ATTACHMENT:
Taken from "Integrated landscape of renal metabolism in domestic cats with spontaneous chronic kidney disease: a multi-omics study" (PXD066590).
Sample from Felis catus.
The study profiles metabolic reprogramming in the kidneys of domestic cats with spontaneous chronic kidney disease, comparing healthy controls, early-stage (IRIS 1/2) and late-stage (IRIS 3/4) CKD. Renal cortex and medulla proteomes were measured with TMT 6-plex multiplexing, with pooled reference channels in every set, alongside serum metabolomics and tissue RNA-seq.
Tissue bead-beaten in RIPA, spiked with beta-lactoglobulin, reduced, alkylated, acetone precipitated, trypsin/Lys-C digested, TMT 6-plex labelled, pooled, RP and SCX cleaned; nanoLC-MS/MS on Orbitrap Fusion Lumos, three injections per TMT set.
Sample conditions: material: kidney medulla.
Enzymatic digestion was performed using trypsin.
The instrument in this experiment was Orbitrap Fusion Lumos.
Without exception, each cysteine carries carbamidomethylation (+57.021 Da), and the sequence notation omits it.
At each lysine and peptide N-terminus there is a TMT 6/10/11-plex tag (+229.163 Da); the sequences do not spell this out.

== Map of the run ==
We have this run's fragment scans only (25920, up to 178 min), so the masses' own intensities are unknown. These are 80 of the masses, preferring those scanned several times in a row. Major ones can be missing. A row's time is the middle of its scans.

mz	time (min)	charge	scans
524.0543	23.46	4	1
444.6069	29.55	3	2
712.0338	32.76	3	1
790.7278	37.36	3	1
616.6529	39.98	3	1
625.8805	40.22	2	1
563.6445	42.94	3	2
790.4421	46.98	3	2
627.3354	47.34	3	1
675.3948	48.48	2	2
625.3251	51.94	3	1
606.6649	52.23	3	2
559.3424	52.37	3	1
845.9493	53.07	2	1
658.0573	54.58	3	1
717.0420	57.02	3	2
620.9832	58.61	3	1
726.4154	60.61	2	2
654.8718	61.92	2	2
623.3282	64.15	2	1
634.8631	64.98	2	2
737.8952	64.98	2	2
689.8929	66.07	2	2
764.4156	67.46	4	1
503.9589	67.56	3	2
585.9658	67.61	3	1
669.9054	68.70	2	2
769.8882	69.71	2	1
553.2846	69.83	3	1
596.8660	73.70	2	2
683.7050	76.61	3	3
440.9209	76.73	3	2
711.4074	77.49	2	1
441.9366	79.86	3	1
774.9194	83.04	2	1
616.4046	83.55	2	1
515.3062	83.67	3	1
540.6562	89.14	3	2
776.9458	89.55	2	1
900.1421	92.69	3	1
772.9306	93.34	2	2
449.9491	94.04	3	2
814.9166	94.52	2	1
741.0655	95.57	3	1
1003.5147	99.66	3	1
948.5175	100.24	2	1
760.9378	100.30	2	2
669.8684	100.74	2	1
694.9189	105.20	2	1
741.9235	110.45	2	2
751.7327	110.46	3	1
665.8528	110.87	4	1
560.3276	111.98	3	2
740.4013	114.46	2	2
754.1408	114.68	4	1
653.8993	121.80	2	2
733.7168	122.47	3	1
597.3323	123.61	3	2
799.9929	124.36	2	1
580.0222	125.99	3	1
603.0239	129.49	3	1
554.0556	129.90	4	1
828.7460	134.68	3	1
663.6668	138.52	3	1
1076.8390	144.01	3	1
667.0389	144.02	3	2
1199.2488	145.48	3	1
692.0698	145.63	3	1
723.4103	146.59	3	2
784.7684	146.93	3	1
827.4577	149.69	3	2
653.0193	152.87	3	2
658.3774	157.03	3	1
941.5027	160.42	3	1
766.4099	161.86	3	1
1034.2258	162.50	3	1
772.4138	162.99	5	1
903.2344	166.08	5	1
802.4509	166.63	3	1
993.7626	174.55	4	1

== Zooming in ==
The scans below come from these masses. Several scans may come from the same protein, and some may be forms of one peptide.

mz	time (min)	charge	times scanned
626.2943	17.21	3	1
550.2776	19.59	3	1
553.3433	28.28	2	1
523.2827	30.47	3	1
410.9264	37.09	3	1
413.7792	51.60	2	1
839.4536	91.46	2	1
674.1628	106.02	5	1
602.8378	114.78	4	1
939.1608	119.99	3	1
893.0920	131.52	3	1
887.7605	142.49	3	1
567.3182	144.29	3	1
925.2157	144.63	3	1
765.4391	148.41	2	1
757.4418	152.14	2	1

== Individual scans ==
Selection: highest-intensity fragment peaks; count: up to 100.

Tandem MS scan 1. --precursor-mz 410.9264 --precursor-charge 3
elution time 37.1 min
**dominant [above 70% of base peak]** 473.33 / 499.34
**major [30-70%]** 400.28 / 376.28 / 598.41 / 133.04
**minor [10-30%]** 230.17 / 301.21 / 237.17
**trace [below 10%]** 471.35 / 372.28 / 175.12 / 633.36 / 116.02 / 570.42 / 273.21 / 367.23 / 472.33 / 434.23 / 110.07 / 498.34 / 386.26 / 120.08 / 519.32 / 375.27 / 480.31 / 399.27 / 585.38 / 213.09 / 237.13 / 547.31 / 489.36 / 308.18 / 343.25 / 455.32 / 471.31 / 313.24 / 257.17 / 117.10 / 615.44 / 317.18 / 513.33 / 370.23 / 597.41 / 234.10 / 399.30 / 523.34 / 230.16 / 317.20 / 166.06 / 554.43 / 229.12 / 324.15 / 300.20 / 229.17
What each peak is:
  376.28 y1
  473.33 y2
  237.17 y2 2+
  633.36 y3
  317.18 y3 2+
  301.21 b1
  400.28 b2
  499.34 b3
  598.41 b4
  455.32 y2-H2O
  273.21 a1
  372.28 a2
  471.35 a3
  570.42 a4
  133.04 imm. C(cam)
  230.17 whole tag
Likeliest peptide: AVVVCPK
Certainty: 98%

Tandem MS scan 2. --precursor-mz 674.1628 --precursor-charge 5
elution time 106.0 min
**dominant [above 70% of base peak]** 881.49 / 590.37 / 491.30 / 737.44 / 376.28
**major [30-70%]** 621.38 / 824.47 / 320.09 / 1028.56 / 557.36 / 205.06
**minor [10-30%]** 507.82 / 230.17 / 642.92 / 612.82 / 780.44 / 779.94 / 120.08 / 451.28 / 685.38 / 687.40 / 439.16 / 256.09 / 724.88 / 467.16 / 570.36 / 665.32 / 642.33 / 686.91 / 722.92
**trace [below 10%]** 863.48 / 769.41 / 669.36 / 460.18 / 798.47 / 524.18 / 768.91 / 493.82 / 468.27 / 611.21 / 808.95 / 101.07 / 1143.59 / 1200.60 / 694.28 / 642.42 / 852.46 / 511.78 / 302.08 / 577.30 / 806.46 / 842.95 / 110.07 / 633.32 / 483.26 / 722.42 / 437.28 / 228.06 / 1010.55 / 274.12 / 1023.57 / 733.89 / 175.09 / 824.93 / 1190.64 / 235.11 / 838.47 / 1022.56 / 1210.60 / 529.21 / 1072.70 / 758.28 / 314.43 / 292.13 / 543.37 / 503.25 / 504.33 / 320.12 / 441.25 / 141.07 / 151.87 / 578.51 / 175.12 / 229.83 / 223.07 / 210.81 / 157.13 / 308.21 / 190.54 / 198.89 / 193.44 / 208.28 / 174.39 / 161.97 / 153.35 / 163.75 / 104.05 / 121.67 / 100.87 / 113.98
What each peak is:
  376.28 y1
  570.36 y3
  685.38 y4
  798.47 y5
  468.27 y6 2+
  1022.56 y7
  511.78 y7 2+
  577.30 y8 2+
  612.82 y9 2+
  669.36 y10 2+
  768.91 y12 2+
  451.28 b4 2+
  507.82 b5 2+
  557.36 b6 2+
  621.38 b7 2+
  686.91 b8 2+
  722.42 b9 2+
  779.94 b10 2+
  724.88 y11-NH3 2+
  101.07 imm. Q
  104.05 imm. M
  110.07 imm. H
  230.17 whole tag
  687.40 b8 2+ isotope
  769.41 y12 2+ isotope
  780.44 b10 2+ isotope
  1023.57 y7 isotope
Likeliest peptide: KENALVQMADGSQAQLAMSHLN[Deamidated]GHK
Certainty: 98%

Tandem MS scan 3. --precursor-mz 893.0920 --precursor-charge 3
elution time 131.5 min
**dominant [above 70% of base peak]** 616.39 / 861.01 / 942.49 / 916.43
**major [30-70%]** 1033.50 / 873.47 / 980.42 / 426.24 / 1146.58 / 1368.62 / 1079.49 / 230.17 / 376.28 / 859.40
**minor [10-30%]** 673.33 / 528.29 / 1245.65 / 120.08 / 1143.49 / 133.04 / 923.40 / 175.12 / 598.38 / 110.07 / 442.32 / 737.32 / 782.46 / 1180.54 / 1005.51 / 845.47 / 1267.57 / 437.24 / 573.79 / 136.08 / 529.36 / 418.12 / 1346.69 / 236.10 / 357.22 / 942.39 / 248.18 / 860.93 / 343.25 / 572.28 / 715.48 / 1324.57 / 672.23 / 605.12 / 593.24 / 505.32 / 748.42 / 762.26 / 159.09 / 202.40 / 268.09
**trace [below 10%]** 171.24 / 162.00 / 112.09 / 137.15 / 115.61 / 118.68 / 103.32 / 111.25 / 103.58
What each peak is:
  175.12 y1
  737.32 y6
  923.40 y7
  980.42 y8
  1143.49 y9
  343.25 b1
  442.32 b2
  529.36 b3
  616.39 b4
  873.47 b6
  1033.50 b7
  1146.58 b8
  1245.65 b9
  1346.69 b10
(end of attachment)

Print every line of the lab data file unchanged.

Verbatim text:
Taken from "Integrated landscape of renal metabolism in domestic cats with spontaneous chronic kidney disease: a multi-omics study" (PXD066590).
Sample from Felis catus.
The study profiles metabolic reprogramming in the kidneys of domestic cats with spontaneous chronic kidney disease, comparing healthy controls, early-stage (IRIS 1/2) and late-stage (IRIS 3/4) CKD. Renal cortex and medulla proteomes were measured with TMT 6-plex multiplexing, with pooled reference channels in every set, alongside serum metabolomics and tissue RNA-seq.
Tissue bead-beaten in RIPA, spiked with beta-lactoglobulin, reduced, alkylated, acetone precipitated, trypsin/Lys-C digested, TMT 6-plex labelled, pooled, RP and SCX cleaned; nanoLC-MS/MS on Orbitrap Fusion Lumos, three injections per TMT set.
Sample conditions: material: kidney medulla.
Enzymatic digestion was performed using trypsin.
The instrument in this experiment was Orbitrap Fusion Lumos.
Without exception, each cysteine carries carbamidomethylation (+57.021 Da), and the sequence notation omits it.
At each lysine and peptide N-terminus there is a TMT 6/10/11-plex tag (+229.163 Da); the sequences do not spell this out.

== Map of the run ==
We have this run's fragment scans only (25920, up to 178 min), so the masses' own intensities are unknown. These are 80 of the masses, preferring those scanned several times in a row. Major ones can be missing. A row's time is the middle of its scans.

mz	time (min)	charge	scans
524.0543	23.46	4	1
444.6069	29.55	3	2
712.0338	32.76	3	1
790.7278	37.36	3	1
616.6529	39.98	3	1
625.8805	40.22	2	1
563.6445	42.94	3	2
790.4421	46.98	3	2
627.3354	47.34	3	1
675.3948	48.48	2	2
625.3251	51.94	3	1
606.6649	52.23	3	2
559.3424	52.37	3	1
845.9493	53.07	2	1
658.0573	54.58	3	1
717.0420	57.02	3	2
620.9832	58.61	3	1
726.4154	60.61	2	2
654.8718	61.92	2	2
623.3282	64.15	2	1
634.8631	64.98	2	2
737.8952	64.98	2	2
689.8929	66.07	2	2
764.4156	67.46	4	1
503.9589	67.56	3	2
585.9658	67.61	3	1
669.9054	68.70	2	2
769.8882	69.71	2	1
553.2846	69.83	3	1
596.8660	73.70	2	2
683.7050	76.61	3	3
440.9209	76.73	3	2
711.4074	77.49	2	1
441.9366	79.86	3	1
774.9194	83.04	2	1
616.4046	83.55	2	1
515.3062	83.67	3	1
540.6562	89.14	3	2
776.9458	89.55	2	1
900.1421	92.69	3	1
772.9306	93.34	2	2
449.9491	94.04	3	2
814.9166	94.52	2	1
741.0655	95.57	3	1
1003.5147	99.66	3	1
948.5175	100.24	2	1
760.9378	100.30	2	2
669.8684	100.74	2	1
694.9189	105.20	2	1
741.9235	110.45	2	2
751.7327	110.46	3	1
665.8528	110.87	4	1
560.3276	111.98	3	2
740.4013	114.46	2	2
754.1408	114.68	4	1
653.8993	121.80	2	2
733.7168	122.47	3	1
597.3323	123.61	3	2
799.9929	124.36	2	1
580.0222	125.99	3	1
603.0239	129.49	3	1
554.0556	129.90	4	1
828.7460	134.68	3	1
663.6668	138.52	3	1
1076.8390	144.01	3	1
667.0389	144.02	3	2
1199.2488	145.48	3	1
692.0698	145.63	3	1
723.4103	146.59	3	2
784.7684	146.93	3	1
827.4577	149.69	3	2
653.0193	152.87	3	2
658.3774	157.03	3	1
941.5027	160.42	3	1
766.4099	161.86	3	1
1034.2258	162.50	3	1
772.4138	162.99	5	1
903.2344	166.08	5	1
802.4509	166.63	3	1
993.7626	174.55	4	1

== Zooming in ==
The scans below come from these masses. Several scans may come from the same protein, and some may be forms of one peptide.

mz	time (min)	charge	times scanned
626.2943	17.21	3	1
550.2776	19.59	3	1
553.3433	28.28	2	1
523.2827	30.47	3	1
410.9264	37.09	3	1
413.7792	51.60	2	1
839.4536	91.46	2	1
674.1628	106.02	5	1
602.8378	114.78	4	1
939.1608	119.99	3	1
893.0920	131.52	3	1
887.7605	142.49	3	1
567.3182	144.29	3	1
925.2157	144.63	3	1
765.4391	148.41	2	1
757.4418	152.14	2	1

== Individual scans ==
Selection: highest-intensity fragment peaks; count: up to 100.

Tandem MS scan 1. --precursor-mz 410.9264 --precursor-charge 3
elution time 37.1 min
**dominant [above 70% of base peak]** 473.33 / 499.34
**major [30-70%]** 400.28 / 376.28 / 598.41 / 133.04
**minor [10-30%]** 230.17 / 301.21 / 237.17
**trace [below 10%]** 471.35 / 372.28 / 175.12 / 633.36 / 116.02 / 570.42 / 273.21 / 367.23 / 472.33 / 434.23 / 110.07 / 498.34 / 386.26 / 120.08 / 519.32 / 375.27 / 480.31 / 399.27 / 585.38 / 213.09 / 237.13 / 547.31 / 489.36 / 308.18 / 343.25 / 455.32 / 471.31 / 313.24 / 257.17 / 117.10 / 615.44 / 317.18 / 513.33 / 370.23 / 597.41 / 234.10 / 399.30 / 523.34 / 230.16 / 317.20 / 166.06 / 554.43 / 229.12 / 324.15 / 300.20 / 229.17
What each peak is:
  376.28 y1
  473.33 y2
  237.17 y2 2+
  633.36 y3
  317.18 y3 2+
  301.21 b1
  400.28 b2
  499.34 b3
  598.41 b4
  455.32 y2-H2O
  273.21 a1
  372.28 a2
  471.35 a3
  570.42 a4
  133.04 imm. C(cam)
  230.17 whole tag
Likeliest peptide: AVVVCPK
Certainty: 98%

Tandem MS scan 2. --precursor-mz 674.1628 --precursor-charge 5
elution time 106.0 min
**dominant [above 70% of base peak]** 881.49 / 590.37 / 491.30 / 737.44 / 376.28
**major [30-70%]** 621.38 / 824.47 / 320.09 / 1028.56 / 557.36 / 205.06
**minor [10-30%]** 507.82 / 230.17 / 642.92 / 612.82 / 780.44 / 779.94 / 120.08 / 451.28 / 685.38 / 687.40 / 439.16 / 256.09 / 724.88 / 467.16 / 570.36 / 665.32 / 642.33 / 686.91 / 722.92
**trace [below 10%]** 863.48 / 769.41 / 669.36 / 460.18 / 798.47 / 524.18 / 768.91 / 493.82 / 468.27 / 611.21 / 808.95 / 101.07 / 1143.59 / 1200.60 / 694.28 / 642.42 / 852.46 / 511.78 / 302.08 / 577.30 / 806.46 / 842.95 / 110.07 / 633.32 / 483.26 / 722.42 / 437.28 / 228.06 / 1010.55 / 274.12 / 1023.57 / 733.89 / 175.09 / 824.93 / 1190.64 / 235.11 / 838.47 / 1022.56 / 1210.60 / 529.21 / 1072.70 / 758.28 / 314.43 / 292.13 / 543.37 / 503.25 / 504.33 / 320.12 / 441.25 / 141.07 / 151.87 / 578.51 / 175.12 / 229.83 / 223.07 / 210.81 / 157.13 / 308.21 / 190.54 / 198.89 / 193.44 / 208.28 / 174.39 / 161.97 / 153.35 / 163.75 / 104.05 / 121.67 / 100.87 / 113.98
What each peak is:
  376.28 y1
  570.36 y3
  685.38 y4
  798.47 y5
  468.27 y6 2+
  1022.56 y7
  511.78 y7 2+
  577.30 y8 2+
  612.82 y9 2+
  669.36 y10 2+
  768.91 y12 2+
  451.28 b4 2+
  507.82 b5 2+
  557.36 b6 2+
  621.38 b7 2+
  686.91 b8 2+
  722.42 b9 2+
  779.94 b10 2+
  724.88 y11-NH3 2+
  101.07 imm. Q
  104.05 imm. M
  110.07 imm. H
  230.17 whole tag
  687.40 b8 2+ isotope
  769.41 y12 2+ isotope
  780.44 b10 2+ isotope
  1023.57 y7 isotope
Likeliest peptide: KENALVQMADGSQAQLAMSHLN[Deamidated]GHK
Certainty: 98%

Tandem MS scan 3. --precursor-mz 893.0920 --precursor-charge 3
elution time 131.5 min
**dominant [above 70% of base peak]** 616.39 / 861.01 / 942.49 / 916.43
**major [30-70%]** 1033.50 / 873.47 / 980.42 / 426.24 / 1146.58 / 1368.62 / 1079.49 / 230.17 / 376.28 / 859.40
**minor [10-30%]** 673.33 / 528.29 / 1245.65 / 120.08 / 1143.49 / 133.04 / 923.40 / 175.12 / 598.38 / 110.07 / 442.32 / 737.32 / 782.46 / 1180.54 / 1005.51 / 845.47 / 1267.57 / 437.24 / 573.79 / 136.08 / 529.36 / 418.12 / 1346.69 / 236.10 / 357.22 / 942.39 / 248.18 / 860.93 / 343.25 / 572.28 / 715.48 / 1324.57 / 672.23 / 605.12 / 593.24 / 505.32 / 748.42 / 762.26 / 159.09 / 202.40 / 268.09
**trace [below 10%]** 171.24 / 162.00 / 112.09 / 137.15 / 115.61 / 118.68 / 103.32 / 111.25 / 103.58
What each peak is:
  175.12 y1
  737.32 y6
  923.40 y7
  980.42 y8
  1143.49 y9
  343.25 b1
  442.32 b2
  529.36 b3
  616.39 b4
  873.47 b6
  1033.50 b7
  1146.58 b8
  1245.65 b9
  1346.69 b10